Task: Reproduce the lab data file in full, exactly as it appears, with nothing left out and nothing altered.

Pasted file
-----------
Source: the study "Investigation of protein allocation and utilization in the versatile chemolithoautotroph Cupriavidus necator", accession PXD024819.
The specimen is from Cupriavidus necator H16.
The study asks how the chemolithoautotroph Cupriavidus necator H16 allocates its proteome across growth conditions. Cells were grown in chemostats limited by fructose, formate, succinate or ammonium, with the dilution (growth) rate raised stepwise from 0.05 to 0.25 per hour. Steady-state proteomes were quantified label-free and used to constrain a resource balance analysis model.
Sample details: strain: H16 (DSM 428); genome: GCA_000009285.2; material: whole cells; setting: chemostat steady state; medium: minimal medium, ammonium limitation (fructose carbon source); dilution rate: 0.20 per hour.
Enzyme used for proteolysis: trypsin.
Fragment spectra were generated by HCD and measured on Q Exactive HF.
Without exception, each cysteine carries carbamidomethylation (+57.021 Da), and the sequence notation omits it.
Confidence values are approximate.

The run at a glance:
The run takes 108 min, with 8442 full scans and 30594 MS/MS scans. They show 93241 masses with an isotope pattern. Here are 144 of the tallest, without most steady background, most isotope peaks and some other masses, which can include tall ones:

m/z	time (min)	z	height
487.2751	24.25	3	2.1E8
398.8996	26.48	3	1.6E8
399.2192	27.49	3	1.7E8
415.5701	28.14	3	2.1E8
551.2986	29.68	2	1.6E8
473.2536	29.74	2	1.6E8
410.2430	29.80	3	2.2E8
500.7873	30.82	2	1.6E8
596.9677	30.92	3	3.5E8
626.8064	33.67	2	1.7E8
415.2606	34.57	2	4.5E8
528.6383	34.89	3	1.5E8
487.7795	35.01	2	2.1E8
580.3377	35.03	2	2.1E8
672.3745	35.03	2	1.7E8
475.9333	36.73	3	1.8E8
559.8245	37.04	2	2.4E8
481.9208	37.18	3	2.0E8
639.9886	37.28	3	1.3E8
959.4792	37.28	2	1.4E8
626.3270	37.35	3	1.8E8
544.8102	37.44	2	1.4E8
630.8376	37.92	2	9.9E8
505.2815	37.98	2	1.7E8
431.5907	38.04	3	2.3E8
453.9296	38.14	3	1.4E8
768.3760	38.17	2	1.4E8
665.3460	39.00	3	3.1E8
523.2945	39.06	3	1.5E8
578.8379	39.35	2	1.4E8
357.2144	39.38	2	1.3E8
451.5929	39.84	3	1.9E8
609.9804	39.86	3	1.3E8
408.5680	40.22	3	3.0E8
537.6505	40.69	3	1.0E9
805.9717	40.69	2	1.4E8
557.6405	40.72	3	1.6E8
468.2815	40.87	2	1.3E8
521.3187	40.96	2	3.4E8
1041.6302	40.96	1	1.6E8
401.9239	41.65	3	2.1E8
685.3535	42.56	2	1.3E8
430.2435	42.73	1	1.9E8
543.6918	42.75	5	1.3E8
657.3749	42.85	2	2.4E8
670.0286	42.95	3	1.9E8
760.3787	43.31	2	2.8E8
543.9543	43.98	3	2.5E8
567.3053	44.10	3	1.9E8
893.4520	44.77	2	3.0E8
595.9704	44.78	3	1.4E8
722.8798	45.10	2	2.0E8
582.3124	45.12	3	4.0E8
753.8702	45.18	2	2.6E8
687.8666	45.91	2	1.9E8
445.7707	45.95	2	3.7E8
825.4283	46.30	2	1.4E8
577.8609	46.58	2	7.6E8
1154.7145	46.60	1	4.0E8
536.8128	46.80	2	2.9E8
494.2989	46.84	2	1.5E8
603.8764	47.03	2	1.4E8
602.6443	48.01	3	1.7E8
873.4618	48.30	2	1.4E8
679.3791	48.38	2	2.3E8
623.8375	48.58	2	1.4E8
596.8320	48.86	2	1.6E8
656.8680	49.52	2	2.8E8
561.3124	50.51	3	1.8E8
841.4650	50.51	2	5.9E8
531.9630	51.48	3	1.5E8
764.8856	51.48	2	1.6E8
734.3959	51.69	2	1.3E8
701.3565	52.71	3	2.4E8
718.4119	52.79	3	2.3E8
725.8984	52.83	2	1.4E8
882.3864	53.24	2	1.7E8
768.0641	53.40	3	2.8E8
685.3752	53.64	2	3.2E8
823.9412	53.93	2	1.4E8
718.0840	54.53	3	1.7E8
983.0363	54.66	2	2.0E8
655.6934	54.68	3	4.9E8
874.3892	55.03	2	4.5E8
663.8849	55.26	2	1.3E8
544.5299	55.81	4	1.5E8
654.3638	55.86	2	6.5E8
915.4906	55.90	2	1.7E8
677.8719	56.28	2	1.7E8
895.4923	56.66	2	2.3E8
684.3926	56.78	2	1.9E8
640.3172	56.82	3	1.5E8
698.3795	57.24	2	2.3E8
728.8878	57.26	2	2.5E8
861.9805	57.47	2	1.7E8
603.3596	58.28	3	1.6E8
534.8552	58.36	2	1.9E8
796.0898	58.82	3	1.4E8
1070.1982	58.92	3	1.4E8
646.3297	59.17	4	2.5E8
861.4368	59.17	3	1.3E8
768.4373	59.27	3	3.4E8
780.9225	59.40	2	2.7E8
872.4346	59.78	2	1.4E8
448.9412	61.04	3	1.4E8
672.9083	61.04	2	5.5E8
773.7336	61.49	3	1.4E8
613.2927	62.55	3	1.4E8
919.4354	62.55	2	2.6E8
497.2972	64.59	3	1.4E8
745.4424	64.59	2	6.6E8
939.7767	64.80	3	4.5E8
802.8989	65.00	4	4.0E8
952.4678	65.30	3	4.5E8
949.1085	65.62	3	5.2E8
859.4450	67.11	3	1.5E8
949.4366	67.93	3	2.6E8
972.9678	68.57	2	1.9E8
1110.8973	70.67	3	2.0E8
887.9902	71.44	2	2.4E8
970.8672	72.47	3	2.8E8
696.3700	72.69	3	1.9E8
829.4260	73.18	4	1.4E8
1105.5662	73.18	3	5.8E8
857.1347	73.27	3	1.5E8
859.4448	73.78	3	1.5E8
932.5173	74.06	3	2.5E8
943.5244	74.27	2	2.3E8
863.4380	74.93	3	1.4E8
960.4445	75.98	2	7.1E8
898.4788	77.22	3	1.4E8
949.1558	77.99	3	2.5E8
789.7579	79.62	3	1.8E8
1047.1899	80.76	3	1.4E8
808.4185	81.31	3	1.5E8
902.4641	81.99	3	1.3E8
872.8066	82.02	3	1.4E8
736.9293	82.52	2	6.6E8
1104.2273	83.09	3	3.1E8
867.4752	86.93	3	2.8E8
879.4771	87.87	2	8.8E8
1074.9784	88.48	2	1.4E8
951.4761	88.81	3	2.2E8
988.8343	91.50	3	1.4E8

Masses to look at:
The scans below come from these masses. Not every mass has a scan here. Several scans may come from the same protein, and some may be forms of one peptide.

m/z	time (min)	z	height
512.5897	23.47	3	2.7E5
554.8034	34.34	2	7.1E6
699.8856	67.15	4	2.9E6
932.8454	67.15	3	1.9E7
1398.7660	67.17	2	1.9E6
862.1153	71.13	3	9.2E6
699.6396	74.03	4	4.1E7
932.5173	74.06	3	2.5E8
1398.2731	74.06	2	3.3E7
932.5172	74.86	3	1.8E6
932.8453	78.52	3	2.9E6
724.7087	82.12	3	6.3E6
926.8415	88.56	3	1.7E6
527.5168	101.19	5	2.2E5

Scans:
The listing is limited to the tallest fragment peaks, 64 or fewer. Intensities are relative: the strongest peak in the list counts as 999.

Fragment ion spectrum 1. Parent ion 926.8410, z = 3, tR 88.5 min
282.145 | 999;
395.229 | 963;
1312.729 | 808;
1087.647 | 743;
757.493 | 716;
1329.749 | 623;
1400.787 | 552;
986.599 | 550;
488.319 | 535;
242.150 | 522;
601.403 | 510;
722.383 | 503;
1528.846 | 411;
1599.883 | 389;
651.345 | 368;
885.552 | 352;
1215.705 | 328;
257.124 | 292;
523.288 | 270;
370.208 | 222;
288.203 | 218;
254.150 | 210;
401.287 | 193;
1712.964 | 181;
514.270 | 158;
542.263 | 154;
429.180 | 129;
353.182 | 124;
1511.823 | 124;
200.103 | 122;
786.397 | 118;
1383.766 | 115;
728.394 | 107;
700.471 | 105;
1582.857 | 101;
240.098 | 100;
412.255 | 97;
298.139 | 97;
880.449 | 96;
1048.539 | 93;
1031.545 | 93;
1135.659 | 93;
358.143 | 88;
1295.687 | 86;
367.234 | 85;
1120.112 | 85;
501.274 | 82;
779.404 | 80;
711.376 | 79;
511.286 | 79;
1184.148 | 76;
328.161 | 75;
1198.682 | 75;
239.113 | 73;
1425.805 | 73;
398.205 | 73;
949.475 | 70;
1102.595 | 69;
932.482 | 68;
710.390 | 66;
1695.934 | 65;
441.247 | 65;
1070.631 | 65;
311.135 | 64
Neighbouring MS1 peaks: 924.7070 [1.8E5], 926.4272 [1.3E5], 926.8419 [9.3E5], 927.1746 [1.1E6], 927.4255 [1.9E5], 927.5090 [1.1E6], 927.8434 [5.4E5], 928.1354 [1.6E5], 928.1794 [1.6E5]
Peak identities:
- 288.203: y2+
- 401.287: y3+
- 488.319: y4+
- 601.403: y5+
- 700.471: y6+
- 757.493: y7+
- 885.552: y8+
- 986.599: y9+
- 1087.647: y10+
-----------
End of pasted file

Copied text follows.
Source: the study "Investigation of protein allocation and utilization in the versatile chemolithoautotroph Cupriavidus necator", accession PXD024819.
The specimen is from Cupriavidus necator H16.
The study asks how the chemolithoautotroph Cupriavidus necator H16 allocates its proteome across growth conditions. Cells were grown in chemostats limited by fructose, formate, succinate or ammonium, with the dilution (growth) rate raised stepwise from 0.05 to 0.25 per hour. Steady-state proteomes were quantified label-free and used to constrain a resource balance analysis model.
Sample details: strain: H16 (DSM 428); genome: GCA_000009285.2; material: whole cells; setting: chemostat steady state; medium: minimal medium, ammonium limitation (fructose carbon source); dilution rate: 0.20 per hour.
Enzyme used for proteolysis: trypsin.
Fragment spectra were generated by HCD and measured on Q Exactive HF.
Without exception, each cysteine carries carbamidomethylation (+57.021 Da), and the sequence notation omits it.
Confidence values are approximate.

The run at a glance:
The run takes 108 min, with 8442 full scans and 30594 MS/MS scans. They show 93241 masses with an isotope pattern. Here are 144 of the tallest, without most steady background, most isotope peaks and some other masses, which can include tall ones:

m/z	time (min)	z	height
487.2751	24.25	3	2.1E8
398.8996	26.48	3	1.6E8
399.2192	27.49	3	1.7E8
415.5701	28.14	3	2.1E8
551.2986	29.68	2	1.6E8
473.2536	29.74	2	1.6E8
410.2430	29.80	3	2.2E8
500.7873	30.82	2	1.6E8
596.9677	30.92	3	3.5E8
626.8064	33.67	2	1.7E8
415.2606	34.57	2	4.5E8
528.6383	34.89	3	1.5E8
487.7795	35.01	2	2.1E8
580.3377	35.03	2	2.1E8
672.3745	35.03	2	1.7E8
475.9333	36.73	3	1.8E8
559.8245	37.04	2	2.4E8
481.9208	37.18	3	2.0E8
639.9886	37.28	3	1.3E8
959.4792	37.28	2	1.4E8
626.3270	37.35	3	1.8E8
544.8102	37.44	2	1.4E8
630.8376	37.92	2	9.9E8
505.2815	37.98	2	1.7E8
431.5907	38.04	3	2.3E8
453.9296	38.14	3	1.4E8
768.3760	38.17	2	1.4E8
665.3460	39.00	3	3.1E8
523.2945	39.06	3	1.5E8
578.8379	39.35	2	1.4E8
357.2144	39.38	2	1.3E8
451.5929	39.84	3	1.9E8
609.9804	39.86	3	1.3E8
408.5680	40.22	3	3.0E8
537.6505	40.69	3	1.0E9
805.9717	40.69	2	1.4E8
557.6405	40.72	3	1.6E8
468.2815	40.87	2	1.3E8
521.3187	40.96	2	3.4E8
1041.6302	40.96	1	1.6E8
401.9239	41.65	3	2.1E8
685.3535	42.56	2	1.3E8
430.2435	42.73	1	1.9E8
543.6918	42.75	5	1.3E8
657.3749	42.85	2	2.4E8
670.0286	42.95	3	1.9E8
760.3787	43.31	2	2.8E8
543.9543	43.98	3	2.5E8
567.3053	44.10	3	1.9E8
893.4520	44.77	2	3.0E8
595.9704	44.78	3	1.4E8
722.8798	45.10	2	2.0E8
582.3124	45.12	3	4.0E8
753.8702	45.18	2	2.6E8
687.8666	45.91	2	1.9E8
445.7707	45.95	2	3.7E8
825.4283	46.30	2	1.4E8
577.8609	46.58	2	7.6E8
1154.7145	46.60	1	4.0E8
536.8128	46.80	2	2.9E8
494.2989	46.84	2	1.5E8
603.8764	47.03	2	1.4E8
602.6443	48.01	3	1.7E8
873.4618	48.30	2	1.4E8
679.3791	48.38	2	2.3E8
623.8375	48.58	2	1.4E8
596.8320	48.86	2	1.6E8
656.8680	49.52	2	2.8E8
561.3124	50.51	3	1.8E8
841.4650	50.51	2	5.9E8
531.9630	51.48	3	1.5E8
764.8856	51.48	2	1.6E8
734.3959	51.69	2	1.3E8
701.3565	52.71	3	2.4E8
718.4119	52.79	3	2.3E8
725.8984	52.83	2	1.4E8
882.3864	53.24	2	1.7E8
768.0641	53.40	3	2.8E8
685.3752	53.64	2	3.2E8
823.9412	53.93	2	1.4E8
718.0840	54.53	3	1.7E8
983.0363	54.66	2	2.0E8
655.6934	54.68	3	4.9E8
874.3892	55.03	2	4.5E8
663.8849	55.26	2	1.3E8
544.5299	55.81	4	1.5E8
654.3638	55.86	2	6.5E8
915.4906	55.90	2	1.7E8
677.8719	56.28	2	1.7E8
895.4923	56.66	2	2.3E8
684.3926	56.78	2	1.9E8
640.3172	56.82	3	1.5E8
698.3795	57.24	2	2.3E8
728.8878	57.26	2	2.5E8
861.9805	57.47	2	1.7E8
603.3596	58.28	3	1.6E8
534.8552	58.36	2	1.9E8
796.0898	58.82	3	1.4E8
1070.1982	58.92	3	1.4E8
646.3297	59.17	4	2.5E8
861.4368	59.17	3	1.3E8
768.4373	59.27	3	3.4E8
780.9225	59.40	2	2.7E8
872.4346	59.78	2	1.4E8
448.9412	61.04	3	1.4E8
672.9083	61.04	2	5.5E8
773.7336	61.49	3	1.4E8
613.2927	62.55	3	1.4E8
919.4354	62.55	2	2.6E8
497.2972	64.59	3	1.4E8
745.4424	64.59	2	6.6E8
939.7767	64.80	3	4.5E8
802.8989	65.00	4	4.0E8
952.4678	65.30	3	4.5E8
949.1085	65.62	3	5.2E8
859.4450	67.11	3	1.5E8
949.4366	67.93	3	2.6E8
972.9678	68.57	2	1.9E8
1110.8973	70.67	3	2.0E8
887.9902	71.44	2	2.4E8
970.8672	72.47	3	2.8E8
696.3700	72.69	3	1.9E8
829.4260	73.18	4	1.4E8
1105.5662	73.18	3	5.8E8
857.1347	73.27	3	1.5E8
859.4448	73.78	3	1.5E8
932.5173	74.06	3	2.5E8
943.5244	74.27	2	2.3E8
863.4380	74.93	3	1.4E8
960.4445	75.98	2	7.1E8
898.4788	77.22	3	1.4E8
949.1558	77.99	3	2.5E8
789.7579	79.62	3	1.8E8
1047.1899	80.76	3	1.4E8
808.4185	81.31	3	1.5E8
902.4641	81.99	3	1.3E8
872.8066	82.02	3	1.4E8
736.9293	82.52	2	6.6E8
1104.2273	83.09	3	3.1E8
867.4752	86.93	3	2.8E8
879.4771	87.87	2	8.8E8
1074.9784	88.48	2	1.4E8
951.4761	88.81	3	2.2E8
988.8343	91.50	3	1.4E8

Masses to look at:
The scans below come from these masses. Not every mass has a scan here. Several scans may come from the same protein, and some may be forms of one peptide.

m/z	time (min)	z	height
512.5897	23.47	3	2.7E5
554.8034	34.34	2	7.1E6
699.8856	67.15	4	2.9E6
932.8454	67.15	3	1.9E7
1398.7660	67.17	2	1.9E6
862.1153	71.13	3	9.2E6
699.6396	74.03	4	4.1E7
932.5173	74.06	3	2.5E8
1398.2731	74.06	2	3.3E7
932.5172	74.86	3	1.8E6
932.8453	78.52	3	2.9E6
724.7087	82.12	3	6.3E6
926.8415	88.56	3	1.7E6
527.5168	101.19	5	2.2E5

Scans:
The listing is limited to the tallest fragment peaks, 64 or fewer. Intensities are relative: the strongest peak in the list counts as 999.

Fragment ion spectrum 1. Parent ion 926.8410, z = 3, tR 88.5 min
282.145 | 999;
395.229 | 963;
1312.729 | 808;
1087.647 | 743;
757.493 | 716;
1329.749 | 623;
1400.787 | 552;
986.599 | 550;
488.319 | 535;
242.150 | 522;
601.403 | 510;
722.383 | 503;
1528.846 | 411;
1599.883 | 389;
651.345 | 368;
885.552 | 352;
1215.705 | 328;
257.124 | 292;
523.288 | 270;
370.208 | 222;
288.203 | 218;
254.150 | 210;
401.287 | 193;
1712.964 | 181;
514.270 | 158;
542.263 | 154;
429.180 | 129;
353.182 | 124;
1511.823 | 124;
200.103 | 122;
786.397 | 118;
1383.766 | 115;
728.394 | 107;
700.471 | 105;
1582.857 | 101;
240.098 | 100;
412.255 | 97;
298.139 | 97;
880.449 | 96;
1048.539 | 93;
1031.545 | 93;
1135.659 | 93;
358.143 | 88;
1295.687 | 86;
367.234 | 85;
1120.112 | 85;
501.274 | 82;
779.404 | 80;
711.376 | 79;
511.286 | 79;
1184.148 | 76;
328.161 | 75;
1198.682 | 75;
239.113 | 73;
1425.805 | 73;
398.205 | 73;
949.475 | 70;
1102.595 | 69;
932.482 | 68;
710.390 | 66;
1695.934 | 65;
441.247 | 65;
1070.631 | 65;
311.135 | 64
Neighbouring MS1 peaks: 924.7070 [1.8E5], 926.4272 [1.3E5], 926.8419 [9.3E5], 927.1746 [1.1E6], 927.4255 [1.9E5], 927.5090 [1.1E6], 927.8434 [5.4E5], 928.1354 [1.6E5], 928.1794 [1.6E5]
Peak identities:
- 288.203: y2+
- 401.287: y3+
- 488.319: y4+
- 601.403: y5+
- 700.471: y6+
- 757.493: y7+
- 885.552: y8+
- 986.599: y9+
- 1087.647: y10+